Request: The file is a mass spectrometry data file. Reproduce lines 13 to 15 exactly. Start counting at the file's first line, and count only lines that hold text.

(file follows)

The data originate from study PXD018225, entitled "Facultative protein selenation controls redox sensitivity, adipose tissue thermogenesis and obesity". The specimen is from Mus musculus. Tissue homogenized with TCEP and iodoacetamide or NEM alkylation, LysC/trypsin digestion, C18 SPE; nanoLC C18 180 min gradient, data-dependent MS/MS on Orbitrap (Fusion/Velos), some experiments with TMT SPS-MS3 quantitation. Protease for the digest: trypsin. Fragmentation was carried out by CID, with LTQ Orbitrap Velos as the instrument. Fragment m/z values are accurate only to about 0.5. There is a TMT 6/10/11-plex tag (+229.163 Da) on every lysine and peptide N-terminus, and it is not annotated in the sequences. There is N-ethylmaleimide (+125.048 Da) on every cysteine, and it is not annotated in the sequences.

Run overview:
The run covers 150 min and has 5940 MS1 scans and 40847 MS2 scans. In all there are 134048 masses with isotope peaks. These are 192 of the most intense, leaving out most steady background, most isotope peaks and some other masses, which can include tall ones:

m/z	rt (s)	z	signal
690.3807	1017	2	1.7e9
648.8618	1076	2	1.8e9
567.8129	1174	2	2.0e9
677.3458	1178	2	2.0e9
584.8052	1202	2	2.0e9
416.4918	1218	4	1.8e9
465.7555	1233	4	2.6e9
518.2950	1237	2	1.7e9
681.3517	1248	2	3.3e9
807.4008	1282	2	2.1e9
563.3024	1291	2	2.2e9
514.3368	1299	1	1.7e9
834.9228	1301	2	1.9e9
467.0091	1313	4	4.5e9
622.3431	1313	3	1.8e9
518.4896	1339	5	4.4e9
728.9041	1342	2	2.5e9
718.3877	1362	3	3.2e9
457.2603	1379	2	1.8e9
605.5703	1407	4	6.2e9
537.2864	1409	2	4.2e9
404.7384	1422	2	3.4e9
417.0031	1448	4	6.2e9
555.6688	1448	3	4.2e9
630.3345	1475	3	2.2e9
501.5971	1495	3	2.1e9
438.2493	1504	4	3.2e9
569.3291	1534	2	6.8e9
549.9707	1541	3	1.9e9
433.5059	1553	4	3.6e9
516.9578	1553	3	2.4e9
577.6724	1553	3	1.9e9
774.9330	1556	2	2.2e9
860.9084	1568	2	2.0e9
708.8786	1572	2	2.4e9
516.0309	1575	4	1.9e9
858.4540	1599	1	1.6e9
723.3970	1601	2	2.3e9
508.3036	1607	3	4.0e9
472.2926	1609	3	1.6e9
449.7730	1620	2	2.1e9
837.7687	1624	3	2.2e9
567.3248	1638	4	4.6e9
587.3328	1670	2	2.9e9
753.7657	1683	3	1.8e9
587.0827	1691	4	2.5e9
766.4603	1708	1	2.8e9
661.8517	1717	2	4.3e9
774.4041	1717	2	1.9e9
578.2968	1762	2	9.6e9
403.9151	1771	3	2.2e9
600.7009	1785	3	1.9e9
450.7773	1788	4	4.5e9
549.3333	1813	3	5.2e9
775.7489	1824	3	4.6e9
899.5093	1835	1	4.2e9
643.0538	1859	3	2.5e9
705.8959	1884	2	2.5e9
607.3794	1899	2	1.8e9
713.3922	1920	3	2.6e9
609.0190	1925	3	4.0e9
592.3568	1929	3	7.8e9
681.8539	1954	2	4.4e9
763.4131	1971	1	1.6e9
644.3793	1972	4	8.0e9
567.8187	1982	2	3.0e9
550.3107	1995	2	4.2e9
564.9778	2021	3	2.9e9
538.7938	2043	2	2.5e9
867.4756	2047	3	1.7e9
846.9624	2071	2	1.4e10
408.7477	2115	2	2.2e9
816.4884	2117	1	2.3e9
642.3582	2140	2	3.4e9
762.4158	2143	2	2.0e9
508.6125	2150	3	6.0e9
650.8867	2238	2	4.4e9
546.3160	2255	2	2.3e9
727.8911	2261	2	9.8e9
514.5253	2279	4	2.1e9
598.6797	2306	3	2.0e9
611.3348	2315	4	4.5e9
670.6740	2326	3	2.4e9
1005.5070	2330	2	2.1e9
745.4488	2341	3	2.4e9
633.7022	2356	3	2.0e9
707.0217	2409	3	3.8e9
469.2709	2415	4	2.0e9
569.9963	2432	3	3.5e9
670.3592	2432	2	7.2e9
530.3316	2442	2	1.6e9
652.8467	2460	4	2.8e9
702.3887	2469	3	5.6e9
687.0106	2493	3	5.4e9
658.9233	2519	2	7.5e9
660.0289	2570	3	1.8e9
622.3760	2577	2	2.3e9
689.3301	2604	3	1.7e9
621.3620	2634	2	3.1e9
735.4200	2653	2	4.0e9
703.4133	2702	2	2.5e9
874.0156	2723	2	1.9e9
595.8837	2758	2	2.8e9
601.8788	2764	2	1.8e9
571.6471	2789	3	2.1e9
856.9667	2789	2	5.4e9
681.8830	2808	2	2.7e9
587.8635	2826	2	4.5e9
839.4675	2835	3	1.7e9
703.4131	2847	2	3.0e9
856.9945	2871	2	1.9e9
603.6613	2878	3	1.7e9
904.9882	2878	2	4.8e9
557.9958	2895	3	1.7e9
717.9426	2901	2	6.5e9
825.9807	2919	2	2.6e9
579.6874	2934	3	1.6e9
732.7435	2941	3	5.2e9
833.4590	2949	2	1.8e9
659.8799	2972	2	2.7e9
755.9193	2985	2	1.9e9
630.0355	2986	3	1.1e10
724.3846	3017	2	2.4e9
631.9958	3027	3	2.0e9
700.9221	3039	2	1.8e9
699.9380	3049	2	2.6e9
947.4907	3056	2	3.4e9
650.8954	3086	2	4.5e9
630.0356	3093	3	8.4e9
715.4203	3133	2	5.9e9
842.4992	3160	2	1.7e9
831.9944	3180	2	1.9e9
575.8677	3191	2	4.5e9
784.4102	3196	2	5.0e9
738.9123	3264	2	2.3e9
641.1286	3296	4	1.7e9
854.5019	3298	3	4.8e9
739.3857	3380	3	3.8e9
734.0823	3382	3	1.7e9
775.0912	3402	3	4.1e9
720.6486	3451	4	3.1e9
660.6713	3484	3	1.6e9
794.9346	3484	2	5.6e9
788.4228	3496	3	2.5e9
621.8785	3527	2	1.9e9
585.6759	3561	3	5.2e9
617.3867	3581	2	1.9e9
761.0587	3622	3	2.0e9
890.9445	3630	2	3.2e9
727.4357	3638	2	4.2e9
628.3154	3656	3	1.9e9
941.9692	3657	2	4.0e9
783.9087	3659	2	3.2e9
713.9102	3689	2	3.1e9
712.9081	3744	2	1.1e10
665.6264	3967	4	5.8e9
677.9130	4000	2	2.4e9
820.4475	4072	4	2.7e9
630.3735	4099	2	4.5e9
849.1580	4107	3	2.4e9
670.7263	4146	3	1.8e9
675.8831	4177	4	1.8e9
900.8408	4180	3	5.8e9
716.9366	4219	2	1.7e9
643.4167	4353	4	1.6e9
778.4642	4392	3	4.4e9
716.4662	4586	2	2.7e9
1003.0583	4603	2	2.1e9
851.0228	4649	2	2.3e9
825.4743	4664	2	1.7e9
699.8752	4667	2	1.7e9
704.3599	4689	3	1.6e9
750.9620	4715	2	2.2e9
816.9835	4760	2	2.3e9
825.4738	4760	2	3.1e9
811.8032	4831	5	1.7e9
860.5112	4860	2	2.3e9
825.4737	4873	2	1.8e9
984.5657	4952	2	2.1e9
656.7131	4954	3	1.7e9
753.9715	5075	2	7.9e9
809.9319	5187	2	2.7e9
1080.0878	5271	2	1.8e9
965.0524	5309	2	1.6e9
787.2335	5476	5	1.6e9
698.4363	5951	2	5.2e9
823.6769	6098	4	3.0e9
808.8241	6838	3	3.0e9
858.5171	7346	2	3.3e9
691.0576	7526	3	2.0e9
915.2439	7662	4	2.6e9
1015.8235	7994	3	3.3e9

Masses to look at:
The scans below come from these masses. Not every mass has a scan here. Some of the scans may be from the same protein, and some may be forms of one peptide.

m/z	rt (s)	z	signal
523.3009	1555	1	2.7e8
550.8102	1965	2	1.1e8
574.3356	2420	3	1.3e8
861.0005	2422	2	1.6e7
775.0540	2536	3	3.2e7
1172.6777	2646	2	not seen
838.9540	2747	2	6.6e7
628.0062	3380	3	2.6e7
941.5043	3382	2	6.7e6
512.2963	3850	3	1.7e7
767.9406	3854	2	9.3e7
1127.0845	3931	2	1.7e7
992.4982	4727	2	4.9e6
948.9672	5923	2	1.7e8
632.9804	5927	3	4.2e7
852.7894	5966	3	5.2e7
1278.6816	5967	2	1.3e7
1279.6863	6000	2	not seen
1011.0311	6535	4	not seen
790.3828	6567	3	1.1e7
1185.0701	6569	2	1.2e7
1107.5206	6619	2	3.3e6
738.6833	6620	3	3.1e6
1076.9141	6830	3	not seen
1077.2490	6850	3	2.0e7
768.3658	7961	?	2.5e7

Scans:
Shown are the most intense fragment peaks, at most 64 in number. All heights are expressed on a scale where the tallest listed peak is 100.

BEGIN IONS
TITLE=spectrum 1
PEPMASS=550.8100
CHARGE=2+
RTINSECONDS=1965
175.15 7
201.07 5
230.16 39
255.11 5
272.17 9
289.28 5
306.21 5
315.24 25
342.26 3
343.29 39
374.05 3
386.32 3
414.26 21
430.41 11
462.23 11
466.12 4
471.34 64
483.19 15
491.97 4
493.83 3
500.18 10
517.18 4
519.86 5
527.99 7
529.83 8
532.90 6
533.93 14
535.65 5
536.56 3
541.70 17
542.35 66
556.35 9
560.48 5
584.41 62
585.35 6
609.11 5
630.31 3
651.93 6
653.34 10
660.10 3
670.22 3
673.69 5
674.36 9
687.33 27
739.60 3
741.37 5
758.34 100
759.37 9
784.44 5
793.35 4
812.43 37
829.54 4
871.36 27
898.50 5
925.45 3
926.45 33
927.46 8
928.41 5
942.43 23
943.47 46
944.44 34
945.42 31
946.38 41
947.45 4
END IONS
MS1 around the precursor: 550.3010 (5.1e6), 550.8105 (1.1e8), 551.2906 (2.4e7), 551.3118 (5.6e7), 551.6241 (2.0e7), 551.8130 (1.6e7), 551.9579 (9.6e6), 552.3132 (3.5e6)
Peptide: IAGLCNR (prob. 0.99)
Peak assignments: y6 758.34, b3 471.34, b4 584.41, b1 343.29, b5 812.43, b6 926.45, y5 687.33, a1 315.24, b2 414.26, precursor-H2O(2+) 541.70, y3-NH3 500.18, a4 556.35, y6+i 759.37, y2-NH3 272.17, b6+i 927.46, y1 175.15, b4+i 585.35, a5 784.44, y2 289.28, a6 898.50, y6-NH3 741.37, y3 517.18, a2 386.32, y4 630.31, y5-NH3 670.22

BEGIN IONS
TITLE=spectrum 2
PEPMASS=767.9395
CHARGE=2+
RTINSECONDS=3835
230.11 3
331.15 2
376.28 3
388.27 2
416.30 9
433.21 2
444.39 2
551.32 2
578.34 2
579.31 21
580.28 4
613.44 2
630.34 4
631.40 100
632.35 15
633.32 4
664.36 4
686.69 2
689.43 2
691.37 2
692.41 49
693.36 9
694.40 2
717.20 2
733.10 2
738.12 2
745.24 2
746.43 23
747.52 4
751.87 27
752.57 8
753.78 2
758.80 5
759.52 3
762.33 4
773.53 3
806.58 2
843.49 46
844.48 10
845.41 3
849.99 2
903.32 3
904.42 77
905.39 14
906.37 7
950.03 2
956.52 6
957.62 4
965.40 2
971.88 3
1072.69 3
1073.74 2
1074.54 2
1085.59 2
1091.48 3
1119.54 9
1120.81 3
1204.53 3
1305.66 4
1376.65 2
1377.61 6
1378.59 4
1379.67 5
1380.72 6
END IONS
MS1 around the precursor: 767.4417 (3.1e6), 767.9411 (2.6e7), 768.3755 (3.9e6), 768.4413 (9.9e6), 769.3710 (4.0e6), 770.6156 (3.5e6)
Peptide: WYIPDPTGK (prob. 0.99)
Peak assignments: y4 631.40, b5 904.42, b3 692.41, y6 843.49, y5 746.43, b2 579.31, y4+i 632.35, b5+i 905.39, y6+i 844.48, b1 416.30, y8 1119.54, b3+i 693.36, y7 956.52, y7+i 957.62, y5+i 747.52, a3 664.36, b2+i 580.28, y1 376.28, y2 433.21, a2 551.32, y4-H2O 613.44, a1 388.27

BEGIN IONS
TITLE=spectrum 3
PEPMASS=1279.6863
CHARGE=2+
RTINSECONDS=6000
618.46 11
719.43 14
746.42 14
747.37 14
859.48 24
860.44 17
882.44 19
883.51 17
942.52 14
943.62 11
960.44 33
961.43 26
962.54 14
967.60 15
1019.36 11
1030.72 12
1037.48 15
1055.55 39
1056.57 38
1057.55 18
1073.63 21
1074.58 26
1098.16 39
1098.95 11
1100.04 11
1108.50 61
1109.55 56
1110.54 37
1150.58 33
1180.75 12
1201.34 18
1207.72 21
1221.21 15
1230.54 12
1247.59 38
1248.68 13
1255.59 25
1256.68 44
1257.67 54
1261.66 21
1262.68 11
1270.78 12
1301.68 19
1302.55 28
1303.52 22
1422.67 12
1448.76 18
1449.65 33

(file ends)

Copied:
681.3517	1248	2	3.3e9
807.4008	1282	2	2.1e9
563.3024	1291	2	2.2e9